Australian Singer/Songwriter PJ Harding Talks About His Debut EP, To Fall Asleep, And His Hit Collaborations with Noah Cyrus

PJ Harding
PJ Harding
(photo credit: Cybele Malinowski)

Over the past three years, PJ Harding has emerged as a talented singer/songwriter who is having success in two different ways. First, he’s a solo artist who has just released his debut EP, To Fall Asleep, on RECORDS/RCA Records. Second, he’s a pro songwriter who has written many songs with young pop star Noah Cyrus, and with other artists.

Harding is based in Sydney, Australia, and he’s also lived and worked in Los Angeles. It was in 2020 that he had a breakthrough, when he met Noah Cyrus at a songwriting camp, and they began writing together. This led to Harding writing four songs with Cyrus for her EP, The End of Everything, that included her hit, “July.” That same year, he also signed his label deal.

The success Harding & Cyrus had with “July” led to them recording a duet EP in 2021 called People Don’t Change. This EP helped introduce Harding as an artist, which set the stage for him to release his new solo EP. Then in 2022, he wrote five songs with Cyrus for her debut album, The Hardest Part. And notably, Harding co-produced many of the songs with Cyrus.

Here’s an excerpt of our interview with PJ Harding, who tell he wrote with Noah Cyrus her hit, “July.”


Harding’s EP, To Fall Asleep, is an impressive debut record. He wrote most of the songs by himself and plays most of the instruments. His EP shows that he’s a soulful, expressive lead vocalist. Most of the songs are acoustic guitar-based, with arrangements that gradually build emotion and momentum. The key songs on the EP are “A Dangerous Thing,” the title cut “To Fall Asleep,” and “It Wasn’t Enough.”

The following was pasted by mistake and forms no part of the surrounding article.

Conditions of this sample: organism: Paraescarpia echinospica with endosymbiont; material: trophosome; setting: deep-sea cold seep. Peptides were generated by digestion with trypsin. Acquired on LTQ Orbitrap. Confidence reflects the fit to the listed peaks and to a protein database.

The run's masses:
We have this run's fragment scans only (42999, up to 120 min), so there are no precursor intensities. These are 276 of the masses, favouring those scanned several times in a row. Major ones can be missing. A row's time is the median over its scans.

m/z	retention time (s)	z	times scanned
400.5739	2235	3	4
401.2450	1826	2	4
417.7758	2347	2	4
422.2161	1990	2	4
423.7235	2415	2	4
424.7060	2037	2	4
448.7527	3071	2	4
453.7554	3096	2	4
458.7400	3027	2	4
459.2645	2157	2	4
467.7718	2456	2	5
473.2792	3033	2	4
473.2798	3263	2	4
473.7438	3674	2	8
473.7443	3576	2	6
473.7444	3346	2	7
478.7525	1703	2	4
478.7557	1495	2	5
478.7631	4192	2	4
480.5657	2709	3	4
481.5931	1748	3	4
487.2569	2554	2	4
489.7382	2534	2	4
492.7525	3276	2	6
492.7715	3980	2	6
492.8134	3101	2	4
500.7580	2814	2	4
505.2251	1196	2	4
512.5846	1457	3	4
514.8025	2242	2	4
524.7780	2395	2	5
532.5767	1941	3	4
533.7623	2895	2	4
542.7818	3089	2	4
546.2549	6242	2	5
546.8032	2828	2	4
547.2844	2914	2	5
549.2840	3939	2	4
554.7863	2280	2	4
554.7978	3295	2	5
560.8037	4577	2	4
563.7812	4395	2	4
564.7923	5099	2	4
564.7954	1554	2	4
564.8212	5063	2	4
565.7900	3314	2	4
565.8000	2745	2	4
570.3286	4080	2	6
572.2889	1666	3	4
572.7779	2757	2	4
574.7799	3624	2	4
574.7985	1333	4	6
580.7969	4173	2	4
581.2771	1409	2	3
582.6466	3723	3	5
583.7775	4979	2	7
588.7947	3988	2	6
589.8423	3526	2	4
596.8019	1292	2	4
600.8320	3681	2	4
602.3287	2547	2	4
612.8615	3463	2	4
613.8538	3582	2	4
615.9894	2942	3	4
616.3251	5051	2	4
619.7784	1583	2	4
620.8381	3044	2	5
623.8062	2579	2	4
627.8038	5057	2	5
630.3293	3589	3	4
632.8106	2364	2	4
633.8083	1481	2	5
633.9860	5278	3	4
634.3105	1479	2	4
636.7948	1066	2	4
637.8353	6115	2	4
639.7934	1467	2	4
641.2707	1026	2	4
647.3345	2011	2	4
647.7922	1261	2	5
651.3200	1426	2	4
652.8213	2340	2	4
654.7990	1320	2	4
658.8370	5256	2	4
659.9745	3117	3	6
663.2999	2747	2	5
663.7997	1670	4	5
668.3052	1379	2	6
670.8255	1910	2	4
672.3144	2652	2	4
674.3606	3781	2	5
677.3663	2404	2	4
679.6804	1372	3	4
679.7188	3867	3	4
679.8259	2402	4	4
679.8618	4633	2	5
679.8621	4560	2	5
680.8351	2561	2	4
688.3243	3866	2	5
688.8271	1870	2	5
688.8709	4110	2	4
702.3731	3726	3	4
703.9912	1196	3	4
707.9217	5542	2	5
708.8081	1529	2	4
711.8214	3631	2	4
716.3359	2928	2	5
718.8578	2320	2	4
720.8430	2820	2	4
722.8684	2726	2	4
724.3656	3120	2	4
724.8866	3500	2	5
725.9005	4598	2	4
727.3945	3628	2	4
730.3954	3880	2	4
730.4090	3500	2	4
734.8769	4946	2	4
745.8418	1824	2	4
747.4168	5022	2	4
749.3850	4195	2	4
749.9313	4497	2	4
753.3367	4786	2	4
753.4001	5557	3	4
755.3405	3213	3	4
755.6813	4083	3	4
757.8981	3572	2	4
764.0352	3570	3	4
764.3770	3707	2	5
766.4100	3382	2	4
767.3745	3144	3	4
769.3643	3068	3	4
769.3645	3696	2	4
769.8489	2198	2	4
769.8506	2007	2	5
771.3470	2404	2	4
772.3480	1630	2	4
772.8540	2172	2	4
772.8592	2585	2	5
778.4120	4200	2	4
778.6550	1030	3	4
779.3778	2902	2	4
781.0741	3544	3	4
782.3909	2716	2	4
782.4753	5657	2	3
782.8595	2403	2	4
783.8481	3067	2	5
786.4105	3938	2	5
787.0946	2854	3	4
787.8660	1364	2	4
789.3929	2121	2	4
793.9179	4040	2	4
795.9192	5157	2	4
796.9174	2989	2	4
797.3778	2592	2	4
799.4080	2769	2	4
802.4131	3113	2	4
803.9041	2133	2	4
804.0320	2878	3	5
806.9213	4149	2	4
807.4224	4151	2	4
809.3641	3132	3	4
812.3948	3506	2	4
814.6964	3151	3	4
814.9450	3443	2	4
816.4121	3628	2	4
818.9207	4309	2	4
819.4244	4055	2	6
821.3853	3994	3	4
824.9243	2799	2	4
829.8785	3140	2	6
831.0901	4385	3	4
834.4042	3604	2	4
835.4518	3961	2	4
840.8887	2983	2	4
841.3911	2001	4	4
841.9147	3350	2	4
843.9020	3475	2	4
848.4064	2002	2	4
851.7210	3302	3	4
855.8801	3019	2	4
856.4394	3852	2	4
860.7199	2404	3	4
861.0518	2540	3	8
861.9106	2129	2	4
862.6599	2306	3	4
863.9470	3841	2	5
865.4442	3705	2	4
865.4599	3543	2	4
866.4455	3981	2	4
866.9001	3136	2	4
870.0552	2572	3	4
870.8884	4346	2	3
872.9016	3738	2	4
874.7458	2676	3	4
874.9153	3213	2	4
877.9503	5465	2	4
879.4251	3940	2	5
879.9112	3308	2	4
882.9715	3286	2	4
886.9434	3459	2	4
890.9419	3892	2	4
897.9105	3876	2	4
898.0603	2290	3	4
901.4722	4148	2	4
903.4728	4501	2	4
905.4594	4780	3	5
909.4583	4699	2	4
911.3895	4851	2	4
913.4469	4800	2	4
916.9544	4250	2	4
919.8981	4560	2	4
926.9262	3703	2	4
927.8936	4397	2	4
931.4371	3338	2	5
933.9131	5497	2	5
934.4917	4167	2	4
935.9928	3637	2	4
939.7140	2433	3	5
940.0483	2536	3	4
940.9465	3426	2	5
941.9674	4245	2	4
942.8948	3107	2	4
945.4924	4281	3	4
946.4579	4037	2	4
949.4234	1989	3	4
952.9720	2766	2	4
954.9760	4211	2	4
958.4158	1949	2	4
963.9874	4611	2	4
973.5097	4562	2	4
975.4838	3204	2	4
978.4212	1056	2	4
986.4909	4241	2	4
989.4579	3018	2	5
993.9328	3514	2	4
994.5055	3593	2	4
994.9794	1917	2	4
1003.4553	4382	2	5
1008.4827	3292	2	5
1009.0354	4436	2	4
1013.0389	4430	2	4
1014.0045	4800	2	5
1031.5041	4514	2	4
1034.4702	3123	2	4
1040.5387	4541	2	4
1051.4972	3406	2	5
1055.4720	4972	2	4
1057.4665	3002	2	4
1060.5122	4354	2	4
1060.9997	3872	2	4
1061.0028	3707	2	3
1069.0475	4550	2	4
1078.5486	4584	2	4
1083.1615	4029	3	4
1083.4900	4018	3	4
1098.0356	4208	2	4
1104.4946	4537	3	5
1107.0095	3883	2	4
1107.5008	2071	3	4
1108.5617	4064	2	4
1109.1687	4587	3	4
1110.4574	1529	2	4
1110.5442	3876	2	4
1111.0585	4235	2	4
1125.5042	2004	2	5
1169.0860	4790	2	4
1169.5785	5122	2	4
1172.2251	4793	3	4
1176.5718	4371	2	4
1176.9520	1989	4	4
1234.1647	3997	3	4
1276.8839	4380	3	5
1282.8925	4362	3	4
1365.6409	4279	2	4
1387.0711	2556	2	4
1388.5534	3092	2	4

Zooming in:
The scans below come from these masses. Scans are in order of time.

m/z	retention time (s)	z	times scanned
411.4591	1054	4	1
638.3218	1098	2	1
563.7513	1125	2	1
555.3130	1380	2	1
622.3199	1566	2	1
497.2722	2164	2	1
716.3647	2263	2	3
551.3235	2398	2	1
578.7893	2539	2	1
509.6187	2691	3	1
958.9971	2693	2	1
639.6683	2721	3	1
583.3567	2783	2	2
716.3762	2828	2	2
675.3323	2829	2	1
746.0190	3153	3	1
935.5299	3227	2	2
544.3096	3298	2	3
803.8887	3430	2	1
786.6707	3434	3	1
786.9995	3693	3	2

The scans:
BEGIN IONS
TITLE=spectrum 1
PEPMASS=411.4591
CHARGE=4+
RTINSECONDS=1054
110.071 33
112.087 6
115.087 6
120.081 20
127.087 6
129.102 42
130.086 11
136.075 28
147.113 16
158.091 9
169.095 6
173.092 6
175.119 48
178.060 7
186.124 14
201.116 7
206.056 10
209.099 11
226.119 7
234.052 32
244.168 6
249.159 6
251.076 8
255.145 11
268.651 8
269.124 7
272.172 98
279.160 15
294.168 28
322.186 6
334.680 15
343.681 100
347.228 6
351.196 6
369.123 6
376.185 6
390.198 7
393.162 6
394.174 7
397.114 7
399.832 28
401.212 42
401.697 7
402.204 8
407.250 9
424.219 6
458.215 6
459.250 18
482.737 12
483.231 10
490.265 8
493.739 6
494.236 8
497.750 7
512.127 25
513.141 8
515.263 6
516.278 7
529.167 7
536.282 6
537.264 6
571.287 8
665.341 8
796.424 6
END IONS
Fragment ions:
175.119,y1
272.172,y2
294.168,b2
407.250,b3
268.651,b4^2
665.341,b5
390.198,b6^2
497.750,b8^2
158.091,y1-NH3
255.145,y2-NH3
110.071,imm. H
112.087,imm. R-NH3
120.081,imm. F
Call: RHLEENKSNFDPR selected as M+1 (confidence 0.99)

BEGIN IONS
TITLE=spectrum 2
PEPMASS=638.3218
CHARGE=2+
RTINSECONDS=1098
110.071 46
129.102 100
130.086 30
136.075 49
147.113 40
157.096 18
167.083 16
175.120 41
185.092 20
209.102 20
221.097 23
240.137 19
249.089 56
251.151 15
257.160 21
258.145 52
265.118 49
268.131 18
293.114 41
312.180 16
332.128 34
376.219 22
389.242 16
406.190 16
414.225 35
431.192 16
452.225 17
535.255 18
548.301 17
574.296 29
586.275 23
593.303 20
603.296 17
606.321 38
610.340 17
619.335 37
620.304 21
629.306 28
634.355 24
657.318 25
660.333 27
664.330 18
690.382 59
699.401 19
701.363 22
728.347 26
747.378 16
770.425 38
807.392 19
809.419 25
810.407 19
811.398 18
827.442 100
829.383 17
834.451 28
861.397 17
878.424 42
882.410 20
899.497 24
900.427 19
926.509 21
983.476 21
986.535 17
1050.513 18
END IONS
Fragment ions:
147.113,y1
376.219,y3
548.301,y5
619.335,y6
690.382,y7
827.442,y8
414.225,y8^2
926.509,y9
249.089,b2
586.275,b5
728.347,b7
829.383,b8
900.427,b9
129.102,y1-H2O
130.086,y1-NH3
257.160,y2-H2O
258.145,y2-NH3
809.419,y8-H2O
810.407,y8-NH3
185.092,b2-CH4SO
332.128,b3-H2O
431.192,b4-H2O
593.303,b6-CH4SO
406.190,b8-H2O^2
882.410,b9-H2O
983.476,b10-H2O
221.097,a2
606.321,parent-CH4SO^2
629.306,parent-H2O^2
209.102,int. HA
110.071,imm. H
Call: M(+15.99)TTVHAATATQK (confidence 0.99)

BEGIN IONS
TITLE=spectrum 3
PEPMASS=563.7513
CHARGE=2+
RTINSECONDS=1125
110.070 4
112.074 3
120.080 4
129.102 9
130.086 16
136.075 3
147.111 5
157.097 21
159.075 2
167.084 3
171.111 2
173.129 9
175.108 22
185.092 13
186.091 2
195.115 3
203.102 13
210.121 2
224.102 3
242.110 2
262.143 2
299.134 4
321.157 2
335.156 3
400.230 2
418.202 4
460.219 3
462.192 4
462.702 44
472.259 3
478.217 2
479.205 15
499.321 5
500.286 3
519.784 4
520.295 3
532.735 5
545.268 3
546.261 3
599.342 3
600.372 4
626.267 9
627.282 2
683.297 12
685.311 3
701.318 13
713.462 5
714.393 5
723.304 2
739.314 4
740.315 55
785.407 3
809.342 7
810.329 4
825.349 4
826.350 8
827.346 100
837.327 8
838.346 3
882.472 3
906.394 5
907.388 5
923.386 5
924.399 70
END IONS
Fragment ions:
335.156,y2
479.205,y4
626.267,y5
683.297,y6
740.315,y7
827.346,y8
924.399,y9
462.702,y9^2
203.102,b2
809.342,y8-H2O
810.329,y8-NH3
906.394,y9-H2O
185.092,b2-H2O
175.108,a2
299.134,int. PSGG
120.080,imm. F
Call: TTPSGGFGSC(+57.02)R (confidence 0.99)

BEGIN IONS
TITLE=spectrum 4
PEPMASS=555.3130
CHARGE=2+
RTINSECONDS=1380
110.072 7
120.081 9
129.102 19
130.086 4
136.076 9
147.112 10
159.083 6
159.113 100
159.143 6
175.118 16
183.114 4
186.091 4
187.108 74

In addition to releasing his own EP, Harding has been working steadily as a songwriter & producer. He has recently written songs with Cyrus for her next album, and he’s had cuts with other artists including Ruel, Duncan Laurence, Chromeo and Meg Mac. He’s also worked with Lil Nas X, Bebe Rexha, Maggie Lindemann, Sean Douglas and Tobias Jesso Jr.

Here’s the video of PJ Harding’s song, “A Dangerous Thing.”

PJ Harding Interview

We are pleased to do this new Q&A interview with PJ Harding. He discusses his new EP, his collaborations with Cyrus, and how he loves writing songs with other artists and songwriters.

DK: I read that you’re from Australia. How did you get into music and writing songs?

PJ Harding: I grew up in an area north of Sydney. My parents played music—my mother’s a beautiful songwriter and her parents were jazz musicians. So it was always seen that music was a legitimate thing to do with your life. When I was around 13, I was very keen to start writing songs. I had a friend who was a very good songwriter that I was playing in a band with. I was playing drums initially, and then I picked up a guitar and taught myself enough to be able to write songs.

DK: During the past four years, you’ve lived in both Los Angeles and Sydney. Can you talk about the past four years, living in both places?

Harding: L.A. is such a great place for a songwriter to work—it’s like the center of the universe. I moved there with my family; we have two little kids. But six months after we moved there, everything shut down due to the pandemic. The kids couldn’t go to school, and songwriters were mostly working over Zoom. We didn’t know how long it was going to last, so we ended up coming home to Australia. We were just there a year, but it was a very productive year.

So I came home, but by then I was working with Noah Cyrus. She’d finished an EP and we were starting work on her album together. And over the course of the pandemic, we also had a collaborative EP (People Don’t Change) that we started. So when I came back to Australia, we finished all those things up over Zoom. It’s been really good, and I continue to work on Zoom with people in the States, as well as taking trips over there to work in person.